A Russian Internet agency and more than a dozen Russians interfered in the U.S. election campaign from 2014 through 2016 in a multi-pronged effort with the aim of supporting then-businessman Donald Trump and disparaging his rival Hillary Clinton, the U.S. Special Counsel said in an indictment on Friday.
The 37-page indictment filed by Special Counsel Robert Mueller described a conspiracy to disrupt the U.S. election by people who adopted false online personas to push divisive messages; traveled to the United States to collect intelligence; and staged political rallies while posing as Americans.
Russia's Internet Research Agency "had a strategic goal to sow discord in the U.S. political system, including the 2016 U.S. presidential election," the indictment states.
"Defendants posted derogatory information about a number of candidates, and by early to mid-2016, Defendants' operations included supporting the presidential campaign of then-candidate Donald J. Trump ... and disparaging Hillary Clinton."
The indictment broadly echoes the conclusions of a January 2017 U.S. intelligence community assessment, which found that Russia had meddled in the election, and that its goals eventually included aiding Trump.
President Trump has been briefed on the indictment announced on Friday, White House spokeswoman Sarah Sanders said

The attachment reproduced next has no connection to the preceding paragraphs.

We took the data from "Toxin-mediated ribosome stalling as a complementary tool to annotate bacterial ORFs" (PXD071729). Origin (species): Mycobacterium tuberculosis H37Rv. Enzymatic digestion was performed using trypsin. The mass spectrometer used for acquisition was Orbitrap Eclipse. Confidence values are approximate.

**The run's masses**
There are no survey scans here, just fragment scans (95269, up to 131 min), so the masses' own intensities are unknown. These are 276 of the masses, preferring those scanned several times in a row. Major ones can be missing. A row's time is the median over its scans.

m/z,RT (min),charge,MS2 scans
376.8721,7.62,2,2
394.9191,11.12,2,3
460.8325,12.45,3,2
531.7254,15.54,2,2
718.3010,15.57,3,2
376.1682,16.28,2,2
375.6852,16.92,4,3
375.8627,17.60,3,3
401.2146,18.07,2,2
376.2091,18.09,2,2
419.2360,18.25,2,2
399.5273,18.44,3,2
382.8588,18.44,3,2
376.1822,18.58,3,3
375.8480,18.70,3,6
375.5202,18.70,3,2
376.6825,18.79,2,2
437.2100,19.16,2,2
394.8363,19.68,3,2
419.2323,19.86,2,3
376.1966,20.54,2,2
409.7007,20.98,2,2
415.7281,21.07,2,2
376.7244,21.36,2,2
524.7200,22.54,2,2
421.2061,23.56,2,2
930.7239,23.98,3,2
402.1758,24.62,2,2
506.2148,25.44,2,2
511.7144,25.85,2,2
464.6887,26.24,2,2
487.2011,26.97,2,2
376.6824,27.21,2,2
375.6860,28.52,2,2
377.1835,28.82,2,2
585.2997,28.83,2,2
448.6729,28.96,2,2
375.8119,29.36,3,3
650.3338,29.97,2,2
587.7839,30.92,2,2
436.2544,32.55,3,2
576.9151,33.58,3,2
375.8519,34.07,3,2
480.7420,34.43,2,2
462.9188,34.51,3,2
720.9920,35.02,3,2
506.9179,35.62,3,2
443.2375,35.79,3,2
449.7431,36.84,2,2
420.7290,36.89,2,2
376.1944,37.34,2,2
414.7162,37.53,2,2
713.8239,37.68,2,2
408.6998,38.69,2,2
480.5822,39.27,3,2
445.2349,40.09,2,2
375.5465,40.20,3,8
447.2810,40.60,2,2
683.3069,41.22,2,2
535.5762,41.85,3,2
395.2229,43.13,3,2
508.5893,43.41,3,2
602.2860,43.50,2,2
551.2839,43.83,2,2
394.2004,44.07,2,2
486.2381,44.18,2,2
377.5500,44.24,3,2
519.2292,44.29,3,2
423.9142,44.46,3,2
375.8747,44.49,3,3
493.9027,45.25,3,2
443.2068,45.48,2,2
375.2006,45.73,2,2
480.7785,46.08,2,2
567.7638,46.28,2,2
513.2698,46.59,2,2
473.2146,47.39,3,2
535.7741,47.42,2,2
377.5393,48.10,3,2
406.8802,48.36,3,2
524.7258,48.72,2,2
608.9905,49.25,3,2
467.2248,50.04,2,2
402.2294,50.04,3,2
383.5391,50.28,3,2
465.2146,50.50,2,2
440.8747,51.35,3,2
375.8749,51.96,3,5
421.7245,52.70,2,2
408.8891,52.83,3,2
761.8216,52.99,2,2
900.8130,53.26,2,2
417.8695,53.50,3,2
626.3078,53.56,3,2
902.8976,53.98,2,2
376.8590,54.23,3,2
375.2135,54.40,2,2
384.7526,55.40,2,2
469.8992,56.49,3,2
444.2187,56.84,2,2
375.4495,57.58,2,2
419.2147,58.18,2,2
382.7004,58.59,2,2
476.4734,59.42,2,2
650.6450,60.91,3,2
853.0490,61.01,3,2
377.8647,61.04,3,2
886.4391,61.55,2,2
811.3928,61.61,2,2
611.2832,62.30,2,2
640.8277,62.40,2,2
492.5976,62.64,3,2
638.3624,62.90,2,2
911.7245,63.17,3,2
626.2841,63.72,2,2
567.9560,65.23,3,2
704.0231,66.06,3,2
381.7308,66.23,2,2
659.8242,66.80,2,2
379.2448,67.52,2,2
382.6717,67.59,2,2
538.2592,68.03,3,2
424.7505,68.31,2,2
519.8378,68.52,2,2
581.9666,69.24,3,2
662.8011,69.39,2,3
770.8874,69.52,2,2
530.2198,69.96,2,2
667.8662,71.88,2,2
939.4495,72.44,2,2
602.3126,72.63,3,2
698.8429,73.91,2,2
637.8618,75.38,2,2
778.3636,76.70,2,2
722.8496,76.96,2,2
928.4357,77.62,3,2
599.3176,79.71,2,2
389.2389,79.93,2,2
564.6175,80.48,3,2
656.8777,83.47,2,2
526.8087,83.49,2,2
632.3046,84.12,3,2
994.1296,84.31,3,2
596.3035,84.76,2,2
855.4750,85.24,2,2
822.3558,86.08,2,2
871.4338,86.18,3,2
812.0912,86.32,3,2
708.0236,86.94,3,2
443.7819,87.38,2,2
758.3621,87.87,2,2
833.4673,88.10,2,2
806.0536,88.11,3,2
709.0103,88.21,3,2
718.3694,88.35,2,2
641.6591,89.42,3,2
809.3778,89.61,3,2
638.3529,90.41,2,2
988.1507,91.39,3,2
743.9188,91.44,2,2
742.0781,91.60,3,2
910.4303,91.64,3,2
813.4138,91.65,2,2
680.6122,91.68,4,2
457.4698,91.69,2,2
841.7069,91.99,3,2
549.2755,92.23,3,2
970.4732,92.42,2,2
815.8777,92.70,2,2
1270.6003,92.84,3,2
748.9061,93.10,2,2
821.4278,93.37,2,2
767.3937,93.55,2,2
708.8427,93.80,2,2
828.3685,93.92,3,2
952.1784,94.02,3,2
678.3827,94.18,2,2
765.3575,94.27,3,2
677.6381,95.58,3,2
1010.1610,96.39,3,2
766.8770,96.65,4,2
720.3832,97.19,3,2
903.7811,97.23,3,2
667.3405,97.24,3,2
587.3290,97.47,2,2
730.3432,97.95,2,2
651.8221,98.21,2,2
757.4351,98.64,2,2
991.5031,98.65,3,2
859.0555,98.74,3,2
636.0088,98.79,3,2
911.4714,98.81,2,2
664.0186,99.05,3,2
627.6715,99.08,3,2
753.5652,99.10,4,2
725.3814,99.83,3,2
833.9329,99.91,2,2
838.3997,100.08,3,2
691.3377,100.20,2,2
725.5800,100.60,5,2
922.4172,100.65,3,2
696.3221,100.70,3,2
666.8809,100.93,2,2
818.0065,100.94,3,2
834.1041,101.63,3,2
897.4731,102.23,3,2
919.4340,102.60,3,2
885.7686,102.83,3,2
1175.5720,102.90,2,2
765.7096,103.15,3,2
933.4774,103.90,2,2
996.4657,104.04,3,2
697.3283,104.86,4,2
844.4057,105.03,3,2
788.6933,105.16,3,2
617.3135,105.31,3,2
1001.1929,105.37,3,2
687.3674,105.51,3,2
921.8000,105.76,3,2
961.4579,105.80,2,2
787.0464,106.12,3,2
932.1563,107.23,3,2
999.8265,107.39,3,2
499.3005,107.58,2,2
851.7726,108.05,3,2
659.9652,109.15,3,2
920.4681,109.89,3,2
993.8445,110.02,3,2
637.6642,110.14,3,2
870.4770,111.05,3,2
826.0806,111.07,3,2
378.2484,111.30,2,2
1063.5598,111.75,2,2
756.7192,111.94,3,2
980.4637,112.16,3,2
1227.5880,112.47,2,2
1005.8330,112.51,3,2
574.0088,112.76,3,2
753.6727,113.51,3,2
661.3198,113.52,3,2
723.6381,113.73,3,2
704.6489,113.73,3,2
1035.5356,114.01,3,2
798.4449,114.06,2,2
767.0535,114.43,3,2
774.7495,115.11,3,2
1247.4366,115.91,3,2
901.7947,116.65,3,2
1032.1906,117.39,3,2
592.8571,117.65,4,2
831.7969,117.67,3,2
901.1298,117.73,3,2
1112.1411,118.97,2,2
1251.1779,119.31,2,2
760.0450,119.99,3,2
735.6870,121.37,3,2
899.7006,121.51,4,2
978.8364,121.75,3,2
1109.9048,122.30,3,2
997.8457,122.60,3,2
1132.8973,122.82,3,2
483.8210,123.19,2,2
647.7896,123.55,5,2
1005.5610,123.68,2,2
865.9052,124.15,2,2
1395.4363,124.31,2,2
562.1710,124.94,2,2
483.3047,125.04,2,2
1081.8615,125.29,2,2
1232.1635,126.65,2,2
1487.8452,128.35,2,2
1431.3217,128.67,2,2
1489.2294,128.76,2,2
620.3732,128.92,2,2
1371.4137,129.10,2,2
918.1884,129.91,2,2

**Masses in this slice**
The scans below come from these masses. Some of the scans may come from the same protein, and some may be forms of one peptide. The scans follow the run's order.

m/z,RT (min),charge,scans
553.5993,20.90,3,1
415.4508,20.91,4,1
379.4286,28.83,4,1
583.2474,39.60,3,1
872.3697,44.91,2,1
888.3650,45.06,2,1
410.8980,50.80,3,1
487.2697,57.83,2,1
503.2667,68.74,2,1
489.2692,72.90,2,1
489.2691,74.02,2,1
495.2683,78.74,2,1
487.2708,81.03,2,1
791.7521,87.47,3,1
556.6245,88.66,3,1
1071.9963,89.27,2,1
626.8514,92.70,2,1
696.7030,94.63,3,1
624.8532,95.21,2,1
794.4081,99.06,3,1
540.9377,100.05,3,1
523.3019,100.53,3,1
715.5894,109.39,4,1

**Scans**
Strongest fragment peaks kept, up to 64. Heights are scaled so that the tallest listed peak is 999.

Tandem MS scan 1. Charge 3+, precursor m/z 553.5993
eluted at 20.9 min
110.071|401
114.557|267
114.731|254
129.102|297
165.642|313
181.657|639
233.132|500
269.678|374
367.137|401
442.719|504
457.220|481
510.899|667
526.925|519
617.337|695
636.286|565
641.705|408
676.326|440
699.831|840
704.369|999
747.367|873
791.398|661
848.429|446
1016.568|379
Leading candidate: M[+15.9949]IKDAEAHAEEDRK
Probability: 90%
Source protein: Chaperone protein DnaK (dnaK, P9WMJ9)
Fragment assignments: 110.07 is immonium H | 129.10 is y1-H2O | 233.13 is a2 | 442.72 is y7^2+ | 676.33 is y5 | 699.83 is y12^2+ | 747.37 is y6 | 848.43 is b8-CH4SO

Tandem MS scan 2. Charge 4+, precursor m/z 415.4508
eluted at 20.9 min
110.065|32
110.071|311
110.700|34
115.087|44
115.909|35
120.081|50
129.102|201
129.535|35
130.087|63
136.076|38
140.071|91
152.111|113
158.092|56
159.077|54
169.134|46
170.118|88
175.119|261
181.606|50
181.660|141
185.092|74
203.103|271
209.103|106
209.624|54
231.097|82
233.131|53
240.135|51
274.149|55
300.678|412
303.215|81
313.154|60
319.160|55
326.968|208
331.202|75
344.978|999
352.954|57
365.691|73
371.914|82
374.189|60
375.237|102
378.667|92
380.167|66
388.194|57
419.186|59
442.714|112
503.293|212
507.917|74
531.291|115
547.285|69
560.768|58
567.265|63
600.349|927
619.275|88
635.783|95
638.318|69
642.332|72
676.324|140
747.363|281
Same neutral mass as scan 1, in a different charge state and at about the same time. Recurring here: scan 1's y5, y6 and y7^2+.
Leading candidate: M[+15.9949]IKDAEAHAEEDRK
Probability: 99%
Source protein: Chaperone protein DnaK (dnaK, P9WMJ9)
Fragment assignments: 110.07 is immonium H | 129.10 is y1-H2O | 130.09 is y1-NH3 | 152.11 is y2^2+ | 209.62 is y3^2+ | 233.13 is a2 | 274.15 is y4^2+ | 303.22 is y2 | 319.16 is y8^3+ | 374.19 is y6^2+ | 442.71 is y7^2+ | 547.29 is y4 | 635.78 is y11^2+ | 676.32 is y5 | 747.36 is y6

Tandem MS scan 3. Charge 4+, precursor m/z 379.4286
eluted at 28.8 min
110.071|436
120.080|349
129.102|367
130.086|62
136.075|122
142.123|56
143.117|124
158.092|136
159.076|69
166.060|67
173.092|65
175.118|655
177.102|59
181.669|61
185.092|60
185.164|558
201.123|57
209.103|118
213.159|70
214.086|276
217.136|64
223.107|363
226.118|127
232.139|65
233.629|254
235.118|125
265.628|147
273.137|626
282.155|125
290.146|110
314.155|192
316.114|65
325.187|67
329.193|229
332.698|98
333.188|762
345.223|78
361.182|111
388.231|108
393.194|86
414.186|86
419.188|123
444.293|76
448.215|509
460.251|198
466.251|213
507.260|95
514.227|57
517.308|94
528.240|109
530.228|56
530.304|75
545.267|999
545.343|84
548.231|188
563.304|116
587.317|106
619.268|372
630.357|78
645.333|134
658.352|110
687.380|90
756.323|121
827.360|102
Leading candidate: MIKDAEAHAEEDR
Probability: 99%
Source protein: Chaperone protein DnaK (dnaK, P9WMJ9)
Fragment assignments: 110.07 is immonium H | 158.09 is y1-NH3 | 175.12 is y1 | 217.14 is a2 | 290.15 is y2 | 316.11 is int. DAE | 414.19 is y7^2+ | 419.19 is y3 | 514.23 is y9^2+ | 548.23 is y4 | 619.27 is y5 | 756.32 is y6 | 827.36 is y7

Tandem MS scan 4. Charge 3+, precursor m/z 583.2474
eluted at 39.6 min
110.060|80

Trump has never unequivocally accepted that report, and has denounced Mueller's probe into whether his campaign colluded with the Kremlin as a "witch hunt."
Facebook and Twitter both declined to comment on the indictment.
The court document appeared likely to provide ammunition to Democrats and others arguing for a continued aggressive probe of the matter.
The indictment names the Internet Research Agency, based in St. Petersburg, Russia; 13 Russian nationals; and two other companies.
The 2017 intelligence agency finding has spawned investigations into any ties between Republican Trump's campaign and Moscow. Russia denies interfering in the election. Trump denies any collusion by his campaign.
Director of National Intelligence Dan Coats told the Senate Intelligence Committee on Tuesday that he had already seen evidence Russia was targeting U.S. elections in November, when Republican control of the House of Representatives and Senate are at stake, plus a host of positions in state governments.
"Frankly, the United States is under attack," Coats said at an annual hearing on worldwide threats.
Russia would try to interfere in the 2018 U.S. midterm elections by using social media to spread propaganda and misleading reports, much as it did in the 2016 campaign, intelligence chiefs said at the hearing.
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